Stick Welding With E7024 Welding Rod: Fast as a Jet Plane?

Welding rod E7024, a fast moving rod.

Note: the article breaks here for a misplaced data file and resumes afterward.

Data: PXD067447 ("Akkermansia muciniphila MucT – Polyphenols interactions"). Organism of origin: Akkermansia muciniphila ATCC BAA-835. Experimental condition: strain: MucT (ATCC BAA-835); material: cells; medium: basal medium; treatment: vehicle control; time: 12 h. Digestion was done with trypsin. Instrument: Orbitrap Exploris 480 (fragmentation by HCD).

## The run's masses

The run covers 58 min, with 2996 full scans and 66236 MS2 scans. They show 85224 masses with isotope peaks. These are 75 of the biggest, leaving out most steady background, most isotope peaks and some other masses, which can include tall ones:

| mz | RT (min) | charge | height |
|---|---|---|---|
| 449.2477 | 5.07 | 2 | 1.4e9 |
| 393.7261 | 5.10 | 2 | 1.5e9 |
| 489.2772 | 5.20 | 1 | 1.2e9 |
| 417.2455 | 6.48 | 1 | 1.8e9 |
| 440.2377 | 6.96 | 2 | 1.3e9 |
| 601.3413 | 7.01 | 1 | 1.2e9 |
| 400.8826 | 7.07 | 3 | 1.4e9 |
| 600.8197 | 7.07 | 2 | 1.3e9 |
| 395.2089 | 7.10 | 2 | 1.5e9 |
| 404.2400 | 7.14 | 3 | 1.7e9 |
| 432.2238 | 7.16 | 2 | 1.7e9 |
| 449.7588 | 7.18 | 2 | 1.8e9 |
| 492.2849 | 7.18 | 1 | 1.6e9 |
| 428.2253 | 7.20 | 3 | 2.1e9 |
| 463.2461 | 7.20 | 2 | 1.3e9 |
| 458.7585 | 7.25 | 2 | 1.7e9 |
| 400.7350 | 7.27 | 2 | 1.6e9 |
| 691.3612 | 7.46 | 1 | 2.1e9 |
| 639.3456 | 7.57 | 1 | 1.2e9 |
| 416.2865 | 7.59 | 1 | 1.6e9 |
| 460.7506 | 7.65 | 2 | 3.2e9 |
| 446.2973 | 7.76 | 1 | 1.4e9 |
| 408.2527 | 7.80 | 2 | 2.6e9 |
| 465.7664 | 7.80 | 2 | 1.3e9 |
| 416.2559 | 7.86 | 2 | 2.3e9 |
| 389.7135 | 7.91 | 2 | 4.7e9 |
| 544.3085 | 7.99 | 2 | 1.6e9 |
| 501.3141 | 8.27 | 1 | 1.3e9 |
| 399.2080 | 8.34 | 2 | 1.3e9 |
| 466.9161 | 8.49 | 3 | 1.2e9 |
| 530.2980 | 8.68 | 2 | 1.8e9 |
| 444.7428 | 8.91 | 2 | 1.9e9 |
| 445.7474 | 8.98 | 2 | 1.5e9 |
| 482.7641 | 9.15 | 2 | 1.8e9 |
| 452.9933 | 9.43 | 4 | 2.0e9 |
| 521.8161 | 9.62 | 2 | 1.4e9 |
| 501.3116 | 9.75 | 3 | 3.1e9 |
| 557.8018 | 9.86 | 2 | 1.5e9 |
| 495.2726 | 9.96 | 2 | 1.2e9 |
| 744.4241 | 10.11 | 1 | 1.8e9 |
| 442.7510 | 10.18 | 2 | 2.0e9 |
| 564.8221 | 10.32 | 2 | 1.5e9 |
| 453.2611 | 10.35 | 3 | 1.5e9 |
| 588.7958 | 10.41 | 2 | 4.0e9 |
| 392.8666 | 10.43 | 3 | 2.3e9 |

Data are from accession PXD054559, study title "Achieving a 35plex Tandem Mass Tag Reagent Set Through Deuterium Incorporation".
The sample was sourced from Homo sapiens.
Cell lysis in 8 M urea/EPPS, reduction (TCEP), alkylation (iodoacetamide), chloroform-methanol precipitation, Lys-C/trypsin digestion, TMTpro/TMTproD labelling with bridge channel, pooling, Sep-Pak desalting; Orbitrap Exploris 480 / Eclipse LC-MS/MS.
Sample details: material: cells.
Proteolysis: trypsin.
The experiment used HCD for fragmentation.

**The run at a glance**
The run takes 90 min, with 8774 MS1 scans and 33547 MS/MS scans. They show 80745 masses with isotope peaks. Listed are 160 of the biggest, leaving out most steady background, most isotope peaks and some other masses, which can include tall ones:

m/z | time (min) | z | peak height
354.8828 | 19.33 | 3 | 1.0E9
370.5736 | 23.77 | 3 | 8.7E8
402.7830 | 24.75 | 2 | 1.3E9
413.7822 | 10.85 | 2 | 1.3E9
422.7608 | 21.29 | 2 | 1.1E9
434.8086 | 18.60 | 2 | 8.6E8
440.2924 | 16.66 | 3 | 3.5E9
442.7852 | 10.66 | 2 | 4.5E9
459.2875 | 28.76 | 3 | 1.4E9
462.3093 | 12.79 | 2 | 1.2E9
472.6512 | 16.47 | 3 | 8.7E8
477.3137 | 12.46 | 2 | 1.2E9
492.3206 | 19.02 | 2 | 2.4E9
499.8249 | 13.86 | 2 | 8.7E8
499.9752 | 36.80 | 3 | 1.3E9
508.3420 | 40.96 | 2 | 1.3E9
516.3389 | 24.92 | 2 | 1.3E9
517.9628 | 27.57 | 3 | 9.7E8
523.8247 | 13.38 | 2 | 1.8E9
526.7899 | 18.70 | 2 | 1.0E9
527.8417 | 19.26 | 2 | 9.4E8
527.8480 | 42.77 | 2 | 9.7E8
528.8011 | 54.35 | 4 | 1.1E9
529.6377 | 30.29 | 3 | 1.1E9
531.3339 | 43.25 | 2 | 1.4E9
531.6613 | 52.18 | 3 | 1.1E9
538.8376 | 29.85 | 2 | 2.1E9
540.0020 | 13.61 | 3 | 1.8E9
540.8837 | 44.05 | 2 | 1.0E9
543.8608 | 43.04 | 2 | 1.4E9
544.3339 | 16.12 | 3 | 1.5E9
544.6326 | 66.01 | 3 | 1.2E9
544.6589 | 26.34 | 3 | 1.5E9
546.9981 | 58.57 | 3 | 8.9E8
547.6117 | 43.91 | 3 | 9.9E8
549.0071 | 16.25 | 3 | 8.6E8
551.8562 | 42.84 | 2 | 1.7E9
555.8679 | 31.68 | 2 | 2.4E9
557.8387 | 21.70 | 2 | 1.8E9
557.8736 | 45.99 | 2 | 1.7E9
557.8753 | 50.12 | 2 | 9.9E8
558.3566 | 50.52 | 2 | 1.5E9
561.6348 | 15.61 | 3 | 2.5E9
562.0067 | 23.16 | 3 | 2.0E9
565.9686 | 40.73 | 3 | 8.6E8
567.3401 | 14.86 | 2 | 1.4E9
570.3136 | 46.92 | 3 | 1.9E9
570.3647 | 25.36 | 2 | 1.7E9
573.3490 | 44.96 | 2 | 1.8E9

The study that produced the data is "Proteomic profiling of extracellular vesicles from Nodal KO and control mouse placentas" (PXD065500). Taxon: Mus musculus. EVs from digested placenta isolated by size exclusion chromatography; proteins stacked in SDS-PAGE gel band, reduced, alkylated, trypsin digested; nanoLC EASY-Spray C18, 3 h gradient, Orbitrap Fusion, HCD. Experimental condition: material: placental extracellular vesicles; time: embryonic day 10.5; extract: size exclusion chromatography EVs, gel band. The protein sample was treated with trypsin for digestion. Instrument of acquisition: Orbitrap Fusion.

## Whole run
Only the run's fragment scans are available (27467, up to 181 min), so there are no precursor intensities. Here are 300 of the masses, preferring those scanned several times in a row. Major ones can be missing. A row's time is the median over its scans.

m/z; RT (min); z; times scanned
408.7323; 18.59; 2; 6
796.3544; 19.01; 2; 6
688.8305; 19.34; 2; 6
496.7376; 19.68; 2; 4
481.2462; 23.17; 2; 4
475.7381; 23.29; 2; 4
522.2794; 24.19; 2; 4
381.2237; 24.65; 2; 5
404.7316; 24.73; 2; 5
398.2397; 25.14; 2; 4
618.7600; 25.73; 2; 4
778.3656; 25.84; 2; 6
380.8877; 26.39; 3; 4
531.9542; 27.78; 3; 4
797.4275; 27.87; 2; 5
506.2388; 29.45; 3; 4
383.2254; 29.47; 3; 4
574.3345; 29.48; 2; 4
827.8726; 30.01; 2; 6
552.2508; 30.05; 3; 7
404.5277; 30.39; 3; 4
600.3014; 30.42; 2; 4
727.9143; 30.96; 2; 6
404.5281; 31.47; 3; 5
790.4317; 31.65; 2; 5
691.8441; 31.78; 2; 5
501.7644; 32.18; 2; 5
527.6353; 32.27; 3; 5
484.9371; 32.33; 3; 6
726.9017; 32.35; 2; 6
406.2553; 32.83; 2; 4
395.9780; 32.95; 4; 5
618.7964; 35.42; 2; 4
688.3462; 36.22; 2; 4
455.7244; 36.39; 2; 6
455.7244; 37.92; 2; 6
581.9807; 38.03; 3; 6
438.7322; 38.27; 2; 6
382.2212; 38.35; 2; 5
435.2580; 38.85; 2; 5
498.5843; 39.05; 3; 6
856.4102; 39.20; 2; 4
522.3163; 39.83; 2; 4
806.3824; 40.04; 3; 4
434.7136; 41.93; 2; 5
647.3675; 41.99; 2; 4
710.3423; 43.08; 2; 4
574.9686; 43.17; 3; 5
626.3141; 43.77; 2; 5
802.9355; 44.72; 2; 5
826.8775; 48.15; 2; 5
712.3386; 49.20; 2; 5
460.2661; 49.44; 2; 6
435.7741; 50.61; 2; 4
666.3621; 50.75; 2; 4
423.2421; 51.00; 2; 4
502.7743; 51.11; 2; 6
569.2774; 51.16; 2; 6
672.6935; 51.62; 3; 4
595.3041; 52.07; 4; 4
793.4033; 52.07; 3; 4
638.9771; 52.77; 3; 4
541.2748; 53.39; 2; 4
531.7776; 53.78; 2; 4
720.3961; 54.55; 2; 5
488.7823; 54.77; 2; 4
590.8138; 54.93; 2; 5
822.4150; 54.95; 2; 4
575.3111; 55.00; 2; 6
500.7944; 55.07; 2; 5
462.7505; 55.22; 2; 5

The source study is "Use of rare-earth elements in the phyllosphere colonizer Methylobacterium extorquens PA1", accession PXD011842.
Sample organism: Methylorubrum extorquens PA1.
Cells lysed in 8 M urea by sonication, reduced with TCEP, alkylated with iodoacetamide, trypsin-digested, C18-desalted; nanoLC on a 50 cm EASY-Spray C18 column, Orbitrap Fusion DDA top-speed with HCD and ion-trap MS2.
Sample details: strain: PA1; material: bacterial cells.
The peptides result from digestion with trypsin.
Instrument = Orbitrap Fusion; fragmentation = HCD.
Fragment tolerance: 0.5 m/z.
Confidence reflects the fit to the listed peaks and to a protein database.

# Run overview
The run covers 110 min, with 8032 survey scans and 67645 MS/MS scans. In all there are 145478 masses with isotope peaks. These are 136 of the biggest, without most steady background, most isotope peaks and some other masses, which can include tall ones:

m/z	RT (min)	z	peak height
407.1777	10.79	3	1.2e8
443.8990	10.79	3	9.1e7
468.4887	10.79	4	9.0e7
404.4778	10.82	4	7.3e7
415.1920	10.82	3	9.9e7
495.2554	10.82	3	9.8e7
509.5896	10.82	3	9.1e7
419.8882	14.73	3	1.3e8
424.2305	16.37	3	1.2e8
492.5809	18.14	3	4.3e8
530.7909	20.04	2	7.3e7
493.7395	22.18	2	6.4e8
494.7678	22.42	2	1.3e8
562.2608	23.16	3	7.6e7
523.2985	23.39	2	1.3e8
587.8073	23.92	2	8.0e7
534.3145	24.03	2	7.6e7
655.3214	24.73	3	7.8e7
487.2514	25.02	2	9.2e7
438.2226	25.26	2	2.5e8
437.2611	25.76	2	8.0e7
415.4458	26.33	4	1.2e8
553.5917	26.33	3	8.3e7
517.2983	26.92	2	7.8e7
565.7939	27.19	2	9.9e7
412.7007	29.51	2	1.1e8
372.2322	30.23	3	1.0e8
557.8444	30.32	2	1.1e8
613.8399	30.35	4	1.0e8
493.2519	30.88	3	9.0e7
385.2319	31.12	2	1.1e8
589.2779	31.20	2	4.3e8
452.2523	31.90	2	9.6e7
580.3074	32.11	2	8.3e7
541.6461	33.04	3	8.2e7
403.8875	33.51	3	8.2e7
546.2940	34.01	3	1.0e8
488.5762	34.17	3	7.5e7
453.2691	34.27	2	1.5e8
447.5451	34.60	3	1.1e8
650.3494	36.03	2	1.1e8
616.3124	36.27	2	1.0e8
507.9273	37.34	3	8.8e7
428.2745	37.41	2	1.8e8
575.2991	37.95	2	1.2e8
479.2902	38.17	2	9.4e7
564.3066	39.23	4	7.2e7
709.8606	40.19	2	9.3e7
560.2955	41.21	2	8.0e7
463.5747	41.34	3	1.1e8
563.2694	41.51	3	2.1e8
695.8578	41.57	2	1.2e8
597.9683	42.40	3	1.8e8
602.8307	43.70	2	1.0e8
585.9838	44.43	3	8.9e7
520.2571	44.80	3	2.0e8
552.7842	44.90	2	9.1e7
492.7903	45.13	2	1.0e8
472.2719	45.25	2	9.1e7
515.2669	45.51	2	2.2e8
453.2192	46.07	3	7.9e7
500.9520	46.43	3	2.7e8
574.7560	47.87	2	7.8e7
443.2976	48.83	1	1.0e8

One of the issues people have with stick welding is the relative slowness of the process when compared to MIG welding.  Both are used for fabrication, but a lot of people new to welding shy away from trying their hand at stick because of a perception that it is slow.  Although stick welding is much faster than TIG welding, in general it still doesn’t match up to the forward travel speeds attainable with MIG welding…or at least many people seem to think this way.  But there are a few rods out there that can really put down the metal at speeds near MIG travel speeds that don’t get as much press.   E7024 is one of those welding rods.  Officially called a “Jet” rod by one welding company as a brand, it is also commonly referred to as a “Jet” rod or a speed rod as it is a fill rod.   The 7024 is very fast moving rod with a fairly heavy flux coating.  Its high iron powder content in the flux increases the deposition rate when compared to rods like 6010 or 6011.  Its travel  speed is fast.  It is so quick that in most circumstances it is used only in the flat position.  It can be used in the horizontal position but usually on grooved joints as the metal stays molten much longer as the rod moves so quickly the metal doesn’t have time to cool under the heavy flux coating.  While this may seem to be a severe limitation, it doesn’t really limit the use of the rod as much as one might think as fabrication chores that the 7024 is typically used in allows repositioning of the weldment or subpart  so that the welding can be done down hand (flat).  The rod deposition rate makes welding fairly easy as long as amps are adjusted correctly.   Nothing more than a tight drag motion is needed with a little more advanced rod angle than normally used for other rods to keep the flux pushed back.  It’s extremely easy to clean up as the flux releases easily, usually peeling up right after the pass starts to cool. If it doesn’t a slight  flick of the slag hammer will clear it.   The finish of the weld is smooth with fine ripples, looking as if a machine had welded it, in many cases exceeding the finish of a well done MIG weld.   While it may not be as practical as MIG welding, when on the job site, or out in the open, the 7024 will usually outperform MIG after a little practice.   This “Jet” rod is definitely a rod that should be kept around the shop.  Don’t expect to find the 7024 easily in small diameters.  Usually it is going to be stocked in 1/8” or larger rods.  5/32” is not uncommon.   So be prepared to have at least 160 amps available for best results with 7024.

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